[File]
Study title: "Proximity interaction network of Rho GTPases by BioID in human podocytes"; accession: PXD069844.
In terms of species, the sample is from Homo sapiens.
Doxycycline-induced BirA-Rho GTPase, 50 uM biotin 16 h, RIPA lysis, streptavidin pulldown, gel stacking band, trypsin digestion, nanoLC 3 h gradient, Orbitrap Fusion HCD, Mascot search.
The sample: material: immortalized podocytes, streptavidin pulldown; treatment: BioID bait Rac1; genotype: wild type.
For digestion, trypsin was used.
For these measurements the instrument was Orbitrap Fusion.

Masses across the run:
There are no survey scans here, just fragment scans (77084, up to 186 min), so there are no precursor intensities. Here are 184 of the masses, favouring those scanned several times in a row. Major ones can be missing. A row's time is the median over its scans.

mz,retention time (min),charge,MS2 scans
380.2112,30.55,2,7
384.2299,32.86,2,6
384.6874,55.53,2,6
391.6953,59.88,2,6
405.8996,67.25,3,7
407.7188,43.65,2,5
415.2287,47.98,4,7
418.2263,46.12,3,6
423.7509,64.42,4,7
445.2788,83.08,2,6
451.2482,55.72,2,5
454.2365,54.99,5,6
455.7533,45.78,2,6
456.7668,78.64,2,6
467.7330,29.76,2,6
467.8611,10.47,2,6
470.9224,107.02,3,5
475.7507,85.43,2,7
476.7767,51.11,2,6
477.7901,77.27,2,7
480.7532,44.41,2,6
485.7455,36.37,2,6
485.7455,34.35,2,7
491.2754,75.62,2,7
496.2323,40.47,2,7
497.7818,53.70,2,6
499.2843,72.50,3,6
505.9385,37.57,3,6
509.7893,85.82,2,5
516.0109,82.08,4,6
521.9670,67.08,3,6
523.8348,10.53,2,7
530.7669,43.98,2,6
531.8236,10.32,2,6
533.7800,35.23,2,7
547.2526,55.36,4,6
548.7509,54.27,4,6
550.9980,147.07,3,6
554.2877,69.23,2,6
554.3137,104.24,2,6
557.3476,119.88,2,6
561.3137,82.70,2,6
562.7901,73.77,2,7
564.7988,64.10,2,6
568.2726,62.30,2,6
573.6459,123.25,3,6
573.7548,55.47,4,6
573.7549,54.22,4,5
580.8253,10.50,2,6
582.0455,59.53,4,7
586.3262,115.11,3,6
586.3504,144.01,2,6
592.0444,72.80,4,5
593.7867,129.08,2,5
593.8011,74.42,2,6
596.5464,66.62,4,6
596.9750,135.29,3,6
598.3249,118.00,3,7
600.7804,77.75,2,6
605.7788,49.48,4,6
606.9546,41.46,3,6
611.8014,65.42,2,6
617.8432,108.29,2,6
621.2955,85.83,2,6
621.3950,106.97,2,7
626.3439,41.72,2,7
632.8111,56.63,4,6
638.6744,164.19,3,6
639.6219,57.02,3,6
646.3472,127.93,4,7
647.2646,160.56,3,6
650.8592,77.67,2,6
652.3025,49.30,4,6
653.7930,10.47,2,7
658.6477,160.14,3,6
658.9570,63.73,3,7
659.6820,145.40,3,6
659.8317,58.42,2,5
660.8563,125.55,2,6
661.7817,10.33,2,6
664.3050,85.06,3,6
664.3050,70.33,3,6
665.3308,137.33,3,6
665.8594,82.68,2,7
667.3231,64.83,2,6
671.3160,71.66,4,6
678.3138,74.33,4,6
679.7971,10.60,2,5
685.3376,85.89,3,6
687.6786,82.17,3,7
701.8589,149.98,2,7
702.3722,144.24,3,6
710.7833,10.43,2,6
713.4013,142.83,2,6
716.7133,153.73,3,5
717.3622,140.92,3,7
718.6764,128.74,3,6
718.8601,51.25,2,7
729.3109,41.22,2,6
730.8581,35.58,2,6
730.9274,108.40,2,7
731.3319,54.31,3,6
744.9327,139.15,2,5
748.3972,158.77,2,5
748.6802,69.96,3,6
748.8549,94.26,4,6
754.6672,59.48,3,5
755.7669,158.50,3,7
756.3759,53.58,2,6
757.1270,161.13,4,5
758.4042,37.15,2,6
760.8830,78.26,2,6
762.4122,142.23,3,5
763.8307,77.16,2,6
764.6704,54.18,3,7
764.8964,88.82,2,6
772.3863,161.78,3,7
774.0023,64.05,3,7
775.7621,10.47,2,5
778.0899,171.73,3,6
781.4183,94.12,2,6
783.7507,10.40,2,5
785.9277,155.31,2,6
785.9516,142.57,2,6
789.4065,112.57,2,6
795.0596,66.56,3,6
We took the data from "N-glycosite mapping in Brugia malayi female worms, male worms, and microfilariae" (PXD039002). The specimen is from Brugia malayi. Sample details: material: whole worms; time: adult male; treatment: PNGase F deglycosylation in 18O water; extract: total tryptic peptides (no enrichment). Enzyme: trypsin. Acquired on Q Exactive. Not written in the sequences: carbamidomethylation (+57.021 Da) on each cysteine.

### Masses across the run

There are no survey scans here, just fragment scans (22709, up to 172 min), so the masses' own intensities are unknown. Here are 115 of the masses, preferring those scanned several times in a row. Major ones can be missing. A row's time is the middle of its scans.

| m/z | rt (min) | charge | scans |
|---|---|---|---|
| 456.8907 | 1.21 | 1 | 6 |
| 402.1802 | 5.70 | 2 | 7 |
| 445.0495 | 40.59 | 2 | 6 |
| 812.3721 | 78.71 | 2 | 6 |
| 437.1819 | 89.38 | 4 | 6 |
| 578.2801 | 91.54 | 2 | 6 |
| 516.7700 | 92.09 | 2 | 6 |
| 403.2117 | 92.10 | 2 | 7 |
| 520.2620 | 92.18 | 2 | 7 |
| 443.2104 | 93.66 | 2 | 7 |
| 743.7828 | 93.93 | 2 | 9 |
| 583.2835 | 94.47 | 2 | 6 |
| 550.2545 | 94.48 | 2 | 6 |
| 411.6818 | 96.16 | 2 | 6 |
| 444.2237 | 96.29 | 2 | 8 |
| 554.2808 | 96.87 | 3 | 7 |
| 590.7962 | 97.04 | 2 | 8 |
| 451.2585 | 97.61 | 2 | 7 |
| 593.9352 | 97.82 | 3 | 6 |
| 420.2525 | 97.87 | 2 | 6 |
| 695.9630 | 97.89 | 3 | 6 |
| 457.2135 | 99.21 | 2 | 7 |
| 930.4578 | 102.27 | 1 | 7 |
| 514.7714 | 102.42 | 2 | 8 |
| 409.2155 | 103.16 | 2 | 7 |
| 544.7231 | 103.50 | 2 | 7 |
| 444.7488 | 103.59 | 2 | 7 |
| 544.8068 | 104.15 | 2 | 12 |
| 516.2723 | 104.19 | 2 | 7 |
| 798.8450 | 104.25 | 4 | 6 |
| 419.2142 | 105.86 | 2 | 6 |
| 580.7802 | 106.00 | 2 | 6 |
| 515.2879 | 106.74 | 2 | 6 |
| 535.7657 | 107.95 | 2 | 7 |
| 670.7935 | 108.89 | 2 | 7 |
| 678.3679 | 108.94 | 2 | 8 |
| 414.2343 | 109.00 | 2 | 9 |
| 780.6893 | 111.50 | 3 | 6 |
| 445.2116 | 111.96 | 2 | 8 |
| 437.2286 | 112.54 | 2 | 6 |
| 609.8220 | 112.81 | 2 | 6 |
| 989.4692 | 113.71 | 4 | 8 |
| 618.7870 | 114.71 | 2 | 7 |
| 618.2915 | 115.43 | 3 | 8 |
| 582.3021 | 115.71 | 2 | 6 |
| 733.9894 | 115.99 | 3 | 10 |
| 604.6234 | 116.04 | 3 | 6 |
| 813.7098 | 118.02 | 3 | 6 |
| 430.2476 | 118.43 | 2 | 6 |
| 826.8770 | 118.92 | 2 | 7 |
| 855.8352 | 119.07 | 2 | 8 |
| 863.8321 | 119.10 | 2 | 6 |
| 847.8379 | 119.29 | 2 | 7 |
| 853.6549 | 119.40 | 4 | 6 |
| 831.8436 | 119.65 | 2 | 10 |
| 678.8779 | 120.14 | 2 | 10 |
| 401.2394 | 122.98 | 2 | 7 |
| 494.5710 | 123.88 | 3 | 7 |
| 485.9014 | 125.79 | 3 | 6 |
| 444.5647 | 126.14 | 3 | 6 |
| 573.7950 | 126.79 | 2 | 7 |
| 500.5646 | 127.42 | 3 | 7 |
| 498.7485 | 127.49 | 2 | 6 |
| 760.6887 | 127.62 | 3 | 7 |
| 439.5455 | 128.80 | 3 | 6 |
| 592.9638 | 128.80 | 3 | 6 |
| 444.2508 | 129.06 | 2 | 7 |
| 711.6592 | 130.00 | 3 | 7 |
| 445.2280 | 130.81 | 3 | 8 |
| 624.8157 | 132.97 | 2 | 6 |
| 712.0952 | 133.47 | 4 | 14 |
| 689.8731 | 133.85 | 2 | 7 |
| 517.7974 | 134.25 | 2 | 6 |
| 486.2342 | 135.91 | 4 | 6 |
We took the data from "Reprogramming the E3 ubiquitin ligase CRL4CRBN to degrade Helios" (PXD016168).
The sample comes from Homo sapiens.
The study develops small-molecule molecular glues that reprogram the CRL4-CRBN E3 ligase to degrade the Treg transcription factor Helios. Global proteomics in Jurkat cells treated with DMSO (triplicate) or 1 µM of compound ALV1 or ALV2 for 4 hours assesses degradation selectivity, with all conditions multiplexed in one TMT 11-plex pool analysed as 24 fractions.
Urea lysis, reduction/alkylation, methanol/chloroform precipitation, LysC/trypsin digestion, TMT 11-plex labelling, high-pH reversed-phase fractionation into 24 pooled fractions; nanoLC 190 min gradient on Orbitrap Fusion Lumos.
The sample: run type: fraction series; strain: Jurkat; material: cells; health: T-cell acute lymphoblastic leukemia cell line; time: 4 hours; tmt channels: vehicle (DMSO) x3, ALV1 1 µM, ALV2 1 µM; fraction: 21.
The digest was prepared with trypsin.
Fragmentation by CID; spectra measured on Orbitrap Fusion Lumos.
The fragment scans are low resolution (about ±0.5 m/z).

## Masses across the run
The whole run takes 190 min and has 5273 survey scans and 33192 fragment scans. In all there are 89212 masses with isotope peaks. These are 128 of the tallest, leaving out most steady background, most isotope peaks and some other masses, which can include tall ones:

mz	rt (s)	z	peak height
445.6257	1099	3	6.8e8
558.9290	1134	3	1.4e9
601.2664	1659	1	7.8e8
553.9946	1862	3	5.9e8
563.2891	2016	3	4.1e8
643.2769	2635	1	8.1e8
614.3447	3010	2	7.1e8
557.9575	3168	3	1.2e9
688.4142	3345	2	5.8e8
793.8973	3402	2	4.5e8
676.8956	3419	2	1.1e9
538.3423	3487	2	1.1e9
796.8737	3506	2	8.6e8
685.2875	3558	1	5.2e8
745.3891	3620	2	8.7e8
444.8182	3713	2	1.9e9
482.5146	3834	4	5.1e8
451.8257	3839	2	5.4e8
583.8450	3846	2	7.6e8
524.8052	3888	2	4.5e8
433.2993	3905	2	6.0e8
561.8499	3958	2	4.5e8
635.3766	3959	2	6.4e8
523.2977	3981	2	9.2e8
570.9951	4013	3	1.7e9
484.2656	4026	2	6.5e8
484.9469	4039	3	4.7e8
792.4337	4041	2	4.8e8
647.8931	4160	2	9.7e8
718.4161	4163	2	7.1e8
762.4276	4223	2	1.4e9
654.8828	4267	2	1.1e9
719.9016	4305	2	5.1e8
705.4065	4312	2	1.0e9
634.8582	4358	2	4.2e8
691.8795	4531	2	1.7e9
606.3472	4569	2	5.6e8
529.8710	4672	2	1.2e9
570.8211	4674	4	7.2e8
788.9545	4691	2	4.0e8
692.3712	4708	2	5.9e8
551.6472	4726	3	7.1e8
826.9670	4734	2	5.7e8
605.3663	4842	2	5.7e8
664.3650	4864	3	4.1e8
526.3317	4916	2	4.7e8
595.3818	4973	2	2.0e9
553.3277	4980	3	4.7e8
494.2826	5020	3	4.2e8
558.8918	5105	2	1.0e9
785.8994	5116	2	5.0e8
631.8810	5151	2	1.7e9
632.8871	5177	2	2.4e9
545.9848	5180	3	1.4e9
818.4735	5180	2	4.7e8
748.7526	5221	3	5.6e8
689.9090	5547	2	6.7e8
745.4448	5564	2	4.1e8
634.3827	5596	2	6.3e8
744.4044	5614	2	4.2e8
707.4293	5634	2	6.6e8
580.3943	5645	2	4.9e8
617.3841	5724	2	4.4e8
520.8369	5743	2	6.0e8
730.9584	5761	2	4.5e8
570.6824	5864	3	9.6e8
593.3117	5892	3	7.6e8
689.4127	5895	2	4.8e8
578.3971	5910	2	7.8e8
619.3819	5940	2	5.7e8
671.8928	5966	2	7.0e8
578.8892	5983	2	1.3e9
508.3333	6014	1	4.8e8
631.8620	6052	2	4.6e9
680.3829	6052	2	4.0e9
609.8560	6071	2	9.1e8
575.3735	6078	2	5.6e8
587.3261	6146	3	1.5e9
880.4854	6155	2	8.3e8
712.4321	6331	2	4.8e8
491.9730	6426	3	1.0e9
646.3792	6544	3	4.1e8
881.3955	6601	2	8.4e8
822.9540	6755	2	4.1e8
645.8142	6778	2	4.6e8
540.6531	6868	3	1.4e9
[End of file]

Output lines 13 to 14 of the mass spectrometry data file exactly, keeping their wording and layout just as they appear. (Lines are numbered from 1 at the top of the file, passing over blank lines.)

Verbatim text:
391.6953,59.88,2,6
405.8996,67.25,3,7